Editor's Note: In 2021, Visa introduced a legitimate classifications of 'Non-Qualified Consumer Credit' and 'Non-Qualified Commercial Credit.' However, if you see Non-Qualified for other card types (Mastercard, Discover, Amex) it is still considered a hidden mark up fee.
When this series first launched, we knew we’d be sharing information that was news to most and familiar to others. While some of the unethical fees came as no surprise, we never expected to come across a made-up fee. In part 13 of this series, we discuss a fake fee: Non-Qualified Interchange.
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Tiered vs. Interchange-Plus Pricing: Recap
Tiered pricing bundles transactions into three rate categories: Qualified, Mid-Qualified and Non-Qualified. The level of risk or reward associated with the transaction affects which tier it falls into. Qualified transactions are cheapest, whereas Non-Qualified are the most expensive. Tiered pricing isn’t regulated, meaning there is no set threshold to trigger different rate tiers — providers are free to shift rate tiers or allow downgrades to occur.
In contrast to Tiered pricing, Interchange-plus pricing consists only of the Interchange, or wholesale cost, to run a transaction plus the provider's markup. Transactions don't fall into unregulated tiers, so it’s more transparent.
Despite its intended transparency, providers still sneak unethical fees into Interchange-plus rate plans. The overwhelming detail in merchant statements makes this incredibly easy.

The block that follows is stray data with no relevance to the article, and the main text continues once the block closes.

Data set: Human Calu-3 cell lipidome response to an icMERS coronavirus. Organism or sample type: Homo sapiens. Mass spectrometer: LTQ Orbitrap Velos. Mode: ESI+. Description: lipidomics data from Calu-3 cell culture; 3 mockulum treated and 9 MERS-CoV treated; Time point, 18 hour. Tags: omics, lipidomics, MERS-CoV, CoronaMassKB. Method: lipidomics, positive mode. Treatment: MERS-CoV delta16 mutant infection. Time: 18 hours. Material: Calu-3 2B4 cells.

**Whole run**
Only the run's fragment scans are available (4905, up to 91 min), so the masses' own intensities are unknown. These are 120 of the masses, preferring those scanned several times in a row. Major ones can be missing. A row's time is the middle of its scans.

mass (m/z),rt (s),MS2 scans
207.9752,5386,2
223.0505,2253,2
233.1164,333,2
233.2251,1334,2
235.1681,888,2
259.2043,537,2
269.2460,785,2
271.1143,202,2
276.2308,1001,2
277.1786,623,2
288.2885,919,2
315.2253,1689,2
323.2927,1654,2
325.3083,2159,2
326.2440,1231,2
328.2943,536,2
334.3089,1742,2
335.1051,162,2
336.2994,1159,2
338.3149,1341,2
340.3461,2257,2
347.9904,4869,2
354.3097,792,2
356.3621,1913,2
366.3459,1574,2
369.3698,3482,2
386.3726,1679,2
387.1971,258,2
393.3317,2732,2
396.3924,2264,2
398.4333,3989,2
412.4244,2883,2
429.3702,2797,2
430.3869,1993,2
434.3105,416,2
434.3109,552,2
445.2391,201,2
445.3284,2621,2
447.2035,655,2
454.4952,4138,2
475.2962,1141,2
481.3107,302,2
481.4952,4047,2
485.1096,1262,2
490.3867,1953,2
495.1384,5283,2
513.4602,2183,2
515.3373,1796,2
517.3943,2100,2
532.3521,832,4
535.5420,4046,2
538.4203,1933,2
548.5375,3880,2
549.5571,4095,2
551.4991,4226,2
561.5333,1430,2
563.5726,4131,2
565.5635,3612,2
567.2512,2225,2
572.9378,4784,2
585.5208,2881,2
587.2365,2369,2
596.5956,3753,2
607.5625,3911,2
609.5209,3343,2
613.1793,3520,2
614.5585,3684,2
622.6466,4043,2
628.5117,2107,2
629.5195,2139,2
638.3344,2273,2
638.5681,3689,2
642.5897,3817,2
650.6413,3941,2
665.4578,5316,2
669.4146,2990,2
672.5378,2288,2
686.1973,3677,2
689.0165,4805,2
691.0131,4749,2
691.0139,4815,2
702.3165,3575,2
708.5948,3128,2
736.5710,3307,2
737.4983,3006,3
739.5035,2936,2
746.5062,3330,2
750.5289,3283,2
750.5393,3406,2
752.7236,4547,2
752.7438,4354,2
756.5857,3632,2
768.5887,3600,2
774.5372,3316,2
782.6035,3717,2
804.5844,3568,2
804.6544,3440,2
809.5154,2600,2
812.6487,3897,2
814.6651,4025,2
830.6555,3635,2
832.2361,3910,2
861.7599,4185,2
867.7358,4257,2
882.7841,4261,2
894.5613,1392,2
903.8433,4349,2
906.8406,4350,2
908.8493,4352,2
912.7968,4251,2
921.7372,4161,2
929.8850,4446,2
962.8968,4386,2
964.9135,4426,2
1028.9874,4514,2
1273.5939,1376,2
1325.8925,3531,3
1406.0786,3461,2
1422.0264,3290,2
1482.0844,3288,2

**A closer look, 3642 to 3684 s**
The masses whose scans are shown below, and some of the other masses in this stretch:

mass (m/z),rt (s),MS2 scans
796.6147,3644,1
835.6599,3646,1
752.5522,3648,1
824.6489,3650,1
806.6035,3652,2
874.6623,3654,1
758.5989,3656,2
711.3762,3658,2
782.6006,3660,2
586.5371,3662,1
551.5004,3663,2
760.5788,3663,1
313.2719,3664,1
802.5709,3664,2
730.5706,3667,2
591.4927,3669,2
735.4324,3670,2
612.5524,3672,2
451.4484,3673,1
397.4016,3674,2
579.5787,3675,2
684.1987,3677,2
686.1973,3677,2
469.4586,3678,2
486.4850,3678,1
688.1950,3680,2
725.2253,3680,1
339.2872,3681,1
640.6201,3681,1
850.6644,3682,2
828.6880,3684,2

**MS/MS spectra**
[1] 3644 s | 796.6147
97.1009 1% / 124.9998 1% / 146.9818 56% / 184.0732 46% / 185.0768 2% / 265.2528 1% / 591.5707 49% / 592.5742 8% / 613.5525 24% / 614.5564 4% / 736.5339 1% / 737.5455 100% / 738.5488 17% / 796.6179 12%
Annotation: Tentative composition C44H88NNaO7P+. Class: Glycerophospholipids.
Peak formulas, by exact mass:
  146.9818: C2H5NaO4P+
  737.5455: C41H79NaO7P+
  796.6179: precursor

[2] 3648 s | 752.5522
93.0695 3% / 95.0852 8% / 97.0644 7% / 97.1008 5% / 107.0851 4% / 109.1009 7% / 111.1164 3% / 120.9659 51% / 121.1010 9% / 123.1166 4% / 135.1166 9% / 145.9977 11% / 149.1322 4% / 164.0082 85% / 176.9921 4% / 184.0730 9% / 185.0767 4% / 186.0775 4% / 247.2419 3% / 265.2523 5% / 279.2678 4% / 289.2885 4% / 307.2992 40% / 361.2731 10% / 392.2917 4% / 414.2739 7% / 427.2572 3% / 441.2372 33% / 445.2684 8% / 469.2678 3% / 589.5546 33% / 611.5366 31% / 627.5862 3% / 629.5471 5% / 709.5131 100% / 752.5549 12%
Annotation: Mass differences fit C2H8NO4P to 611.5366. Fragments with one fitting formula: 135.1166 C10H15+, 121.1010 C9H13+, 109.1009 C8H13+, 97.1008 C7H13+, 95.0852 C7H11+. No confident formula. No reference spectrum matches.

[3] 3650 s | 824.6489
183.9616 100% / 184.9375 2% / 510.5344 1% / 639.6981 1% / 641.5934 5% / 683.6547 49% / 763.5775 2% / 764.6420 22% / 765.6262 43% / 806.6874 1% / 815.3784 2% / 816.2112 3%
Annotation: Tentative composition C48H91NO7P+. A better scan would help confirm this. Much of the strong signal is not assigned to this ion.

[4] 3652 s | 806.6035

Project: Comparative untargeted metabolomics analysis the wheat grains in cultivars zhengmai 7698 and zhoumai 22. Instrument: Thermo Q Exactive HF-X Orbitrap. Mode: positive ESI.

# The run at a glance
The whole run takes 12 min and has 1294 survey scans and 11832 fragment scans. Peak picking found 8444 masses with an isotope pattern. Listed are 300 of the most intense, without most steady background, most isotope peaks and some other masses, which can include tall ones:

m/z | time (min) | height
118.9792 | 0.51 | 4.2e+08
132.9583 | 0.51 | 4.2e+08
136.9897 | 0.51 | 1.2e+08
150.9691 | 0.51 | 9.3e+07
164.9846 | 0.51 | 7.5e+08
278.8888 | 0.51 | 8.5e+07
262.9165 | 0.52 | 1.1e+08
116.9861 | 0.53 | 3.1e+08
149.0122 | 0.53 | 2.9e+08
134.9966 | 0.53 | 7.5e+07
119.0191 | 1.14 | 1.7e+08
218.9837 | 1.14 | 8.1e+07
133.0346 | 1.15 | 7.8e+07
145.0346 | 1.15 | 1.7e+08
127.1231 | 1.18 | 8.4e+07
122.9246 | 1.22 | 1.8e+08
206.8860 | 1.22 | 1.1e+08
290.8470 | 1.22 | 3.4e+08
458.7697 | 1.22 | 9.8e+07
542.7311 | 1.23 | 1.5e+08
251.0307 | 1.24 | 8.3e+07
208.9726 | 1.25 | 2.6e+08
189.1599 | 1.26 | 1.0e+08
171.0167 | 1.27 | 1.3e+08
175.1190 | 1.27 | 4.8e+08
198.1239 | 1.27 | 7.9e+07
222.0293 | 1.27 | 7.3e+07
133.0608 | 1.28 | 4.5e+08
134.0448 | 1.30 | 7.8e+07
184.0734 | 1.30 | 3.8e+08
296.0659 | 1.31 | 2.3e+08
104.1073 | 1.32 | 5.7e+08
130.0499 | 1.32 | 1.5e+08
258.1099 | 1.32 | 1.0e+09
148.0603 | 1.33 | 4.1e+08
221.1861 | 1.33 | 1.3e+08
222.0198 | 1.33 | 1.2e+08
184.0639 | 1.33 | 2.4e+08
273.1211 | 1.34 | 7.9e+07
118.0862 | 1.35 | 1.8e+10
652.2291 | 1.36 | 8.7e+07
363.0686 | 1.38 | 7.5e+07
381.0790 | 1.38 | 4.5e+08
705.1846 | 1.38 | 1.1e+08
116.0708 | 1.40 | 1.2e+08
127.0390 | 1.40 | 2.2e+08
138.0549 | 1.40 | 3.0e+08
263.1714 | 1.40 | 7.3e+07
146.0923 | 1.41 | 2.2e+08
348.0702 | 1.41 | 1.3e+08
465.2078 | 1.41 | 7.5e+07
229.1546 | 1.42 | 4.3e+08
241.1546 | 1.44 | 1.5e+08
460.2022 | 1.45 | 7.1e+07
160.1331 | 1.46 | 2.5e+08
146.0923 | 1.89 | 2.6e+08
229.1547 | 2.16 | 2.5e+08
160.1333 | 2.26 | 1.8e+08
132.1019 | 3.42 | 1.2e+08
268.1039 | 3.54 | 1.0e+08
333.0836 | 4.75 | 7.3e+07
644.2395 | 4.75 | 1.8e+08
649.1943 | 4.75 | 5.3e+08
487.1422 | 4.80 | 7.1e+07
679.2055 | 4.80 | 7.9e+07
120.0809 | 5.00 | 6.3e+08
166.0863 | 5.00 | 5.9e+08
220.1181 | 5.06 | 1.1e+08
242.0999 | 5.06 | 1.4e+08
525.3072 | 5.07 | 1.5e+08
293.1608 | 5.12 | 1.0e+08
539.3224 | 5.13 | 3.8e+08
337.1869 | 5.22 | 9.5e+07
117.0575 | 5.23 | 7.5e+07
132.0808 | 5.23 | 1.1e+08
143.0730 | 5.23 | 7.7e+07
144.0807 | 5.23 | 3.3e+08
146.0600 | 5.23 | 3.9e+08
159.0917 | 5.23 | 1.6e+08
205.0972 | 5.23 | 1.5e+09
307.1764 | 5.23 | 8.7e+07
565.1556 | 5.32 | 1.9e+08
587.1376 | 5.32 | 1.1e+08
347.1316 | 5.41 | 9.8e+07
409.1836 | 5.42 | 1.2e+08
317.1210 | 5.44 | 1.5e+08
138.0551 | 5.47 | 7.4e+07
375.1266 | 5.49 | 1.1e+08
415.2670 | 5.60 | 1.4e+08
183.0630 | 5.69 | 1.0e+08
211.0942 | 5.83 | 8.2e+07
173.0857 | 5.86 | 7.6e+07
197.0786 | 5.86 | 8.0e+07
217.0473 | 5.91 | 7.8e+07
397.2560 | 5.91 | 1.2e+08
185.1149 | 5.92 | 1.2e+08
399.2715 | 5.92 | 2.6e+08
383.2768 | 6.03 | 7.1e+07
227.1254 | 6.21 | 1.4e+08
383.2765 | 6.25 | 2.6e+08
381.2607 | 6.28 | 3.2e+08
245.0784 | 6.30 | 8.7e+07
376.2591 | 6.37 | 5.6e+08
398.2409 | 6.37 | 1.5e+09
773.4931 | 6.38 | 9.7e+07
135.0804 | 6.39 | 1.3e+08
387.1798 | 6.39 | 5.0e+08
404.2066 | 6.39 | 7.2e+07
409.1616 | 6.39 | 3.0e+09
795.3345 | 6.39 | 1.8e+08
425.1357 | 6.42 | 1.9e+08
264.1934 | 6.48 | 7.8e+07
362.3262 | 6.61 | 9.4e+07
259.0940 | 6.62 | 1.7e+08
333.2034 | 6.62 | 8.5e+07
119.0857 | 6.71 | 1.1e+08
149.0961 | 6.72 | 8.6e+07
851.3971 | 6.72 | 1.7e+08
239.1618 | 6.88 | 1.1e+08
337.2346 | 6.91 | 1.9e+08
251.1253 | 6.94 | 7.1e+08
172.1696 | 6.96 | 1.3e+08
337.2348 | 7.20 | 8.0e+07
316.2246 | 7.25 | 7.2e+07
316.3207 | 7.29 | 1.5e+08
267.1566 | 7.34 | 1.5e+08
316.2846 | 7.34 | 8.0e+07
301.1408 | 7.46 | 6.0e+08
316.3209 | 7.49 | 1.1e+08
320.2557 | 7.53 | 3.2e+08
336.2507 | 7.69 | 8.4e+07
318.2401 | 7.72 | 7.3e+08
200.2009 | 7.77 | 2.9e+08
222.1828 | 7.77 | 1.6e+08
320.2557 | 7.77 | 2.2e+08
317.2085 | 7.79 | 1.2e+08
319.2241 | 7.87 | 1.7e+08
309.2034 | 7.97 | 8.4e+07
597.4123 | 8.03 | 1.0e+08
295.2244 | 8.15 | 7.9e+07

With Tiered pricing, the sales volume is typically listed along with the rate tier it qualified for. The rate listed per tier is a combination of the Interchange cost and markup, which isn’t itemized.
With Interchange-plus pricing, you’ll receive an itemized merchant statement listing the Interchange rate and markup separately; transactions don’t fall into tiers. In addition to the rate breakdown, statements also list many other fees, such as dues and assessments, and monthly fees.
Unfortunately, some providers use the complexity of merchant statements to their advantage, and add a fee called Non-Qualified Interchange. This fee does not exist; there is no such thing as a transaction on Interchange-plus being Non-Qualified. These providers are simply using industry terms to pad their wallets with the assumption that you won’t notice.
If you’ve seen Non-Qualified Interchange listed on your merchant statements – or any questionable fee, really – we highly recommend getting a statement analysis to determine the total cost of fees you’re unnecessarily paying your current provider. With the number of unethical fees out there, it’s likely you’re paying more than you should be.
Surprised by this fake fee? Have you ever seen a fee on your statement and wondered what it was actually for? Let us know below, you may have uncovered a new unethical fee!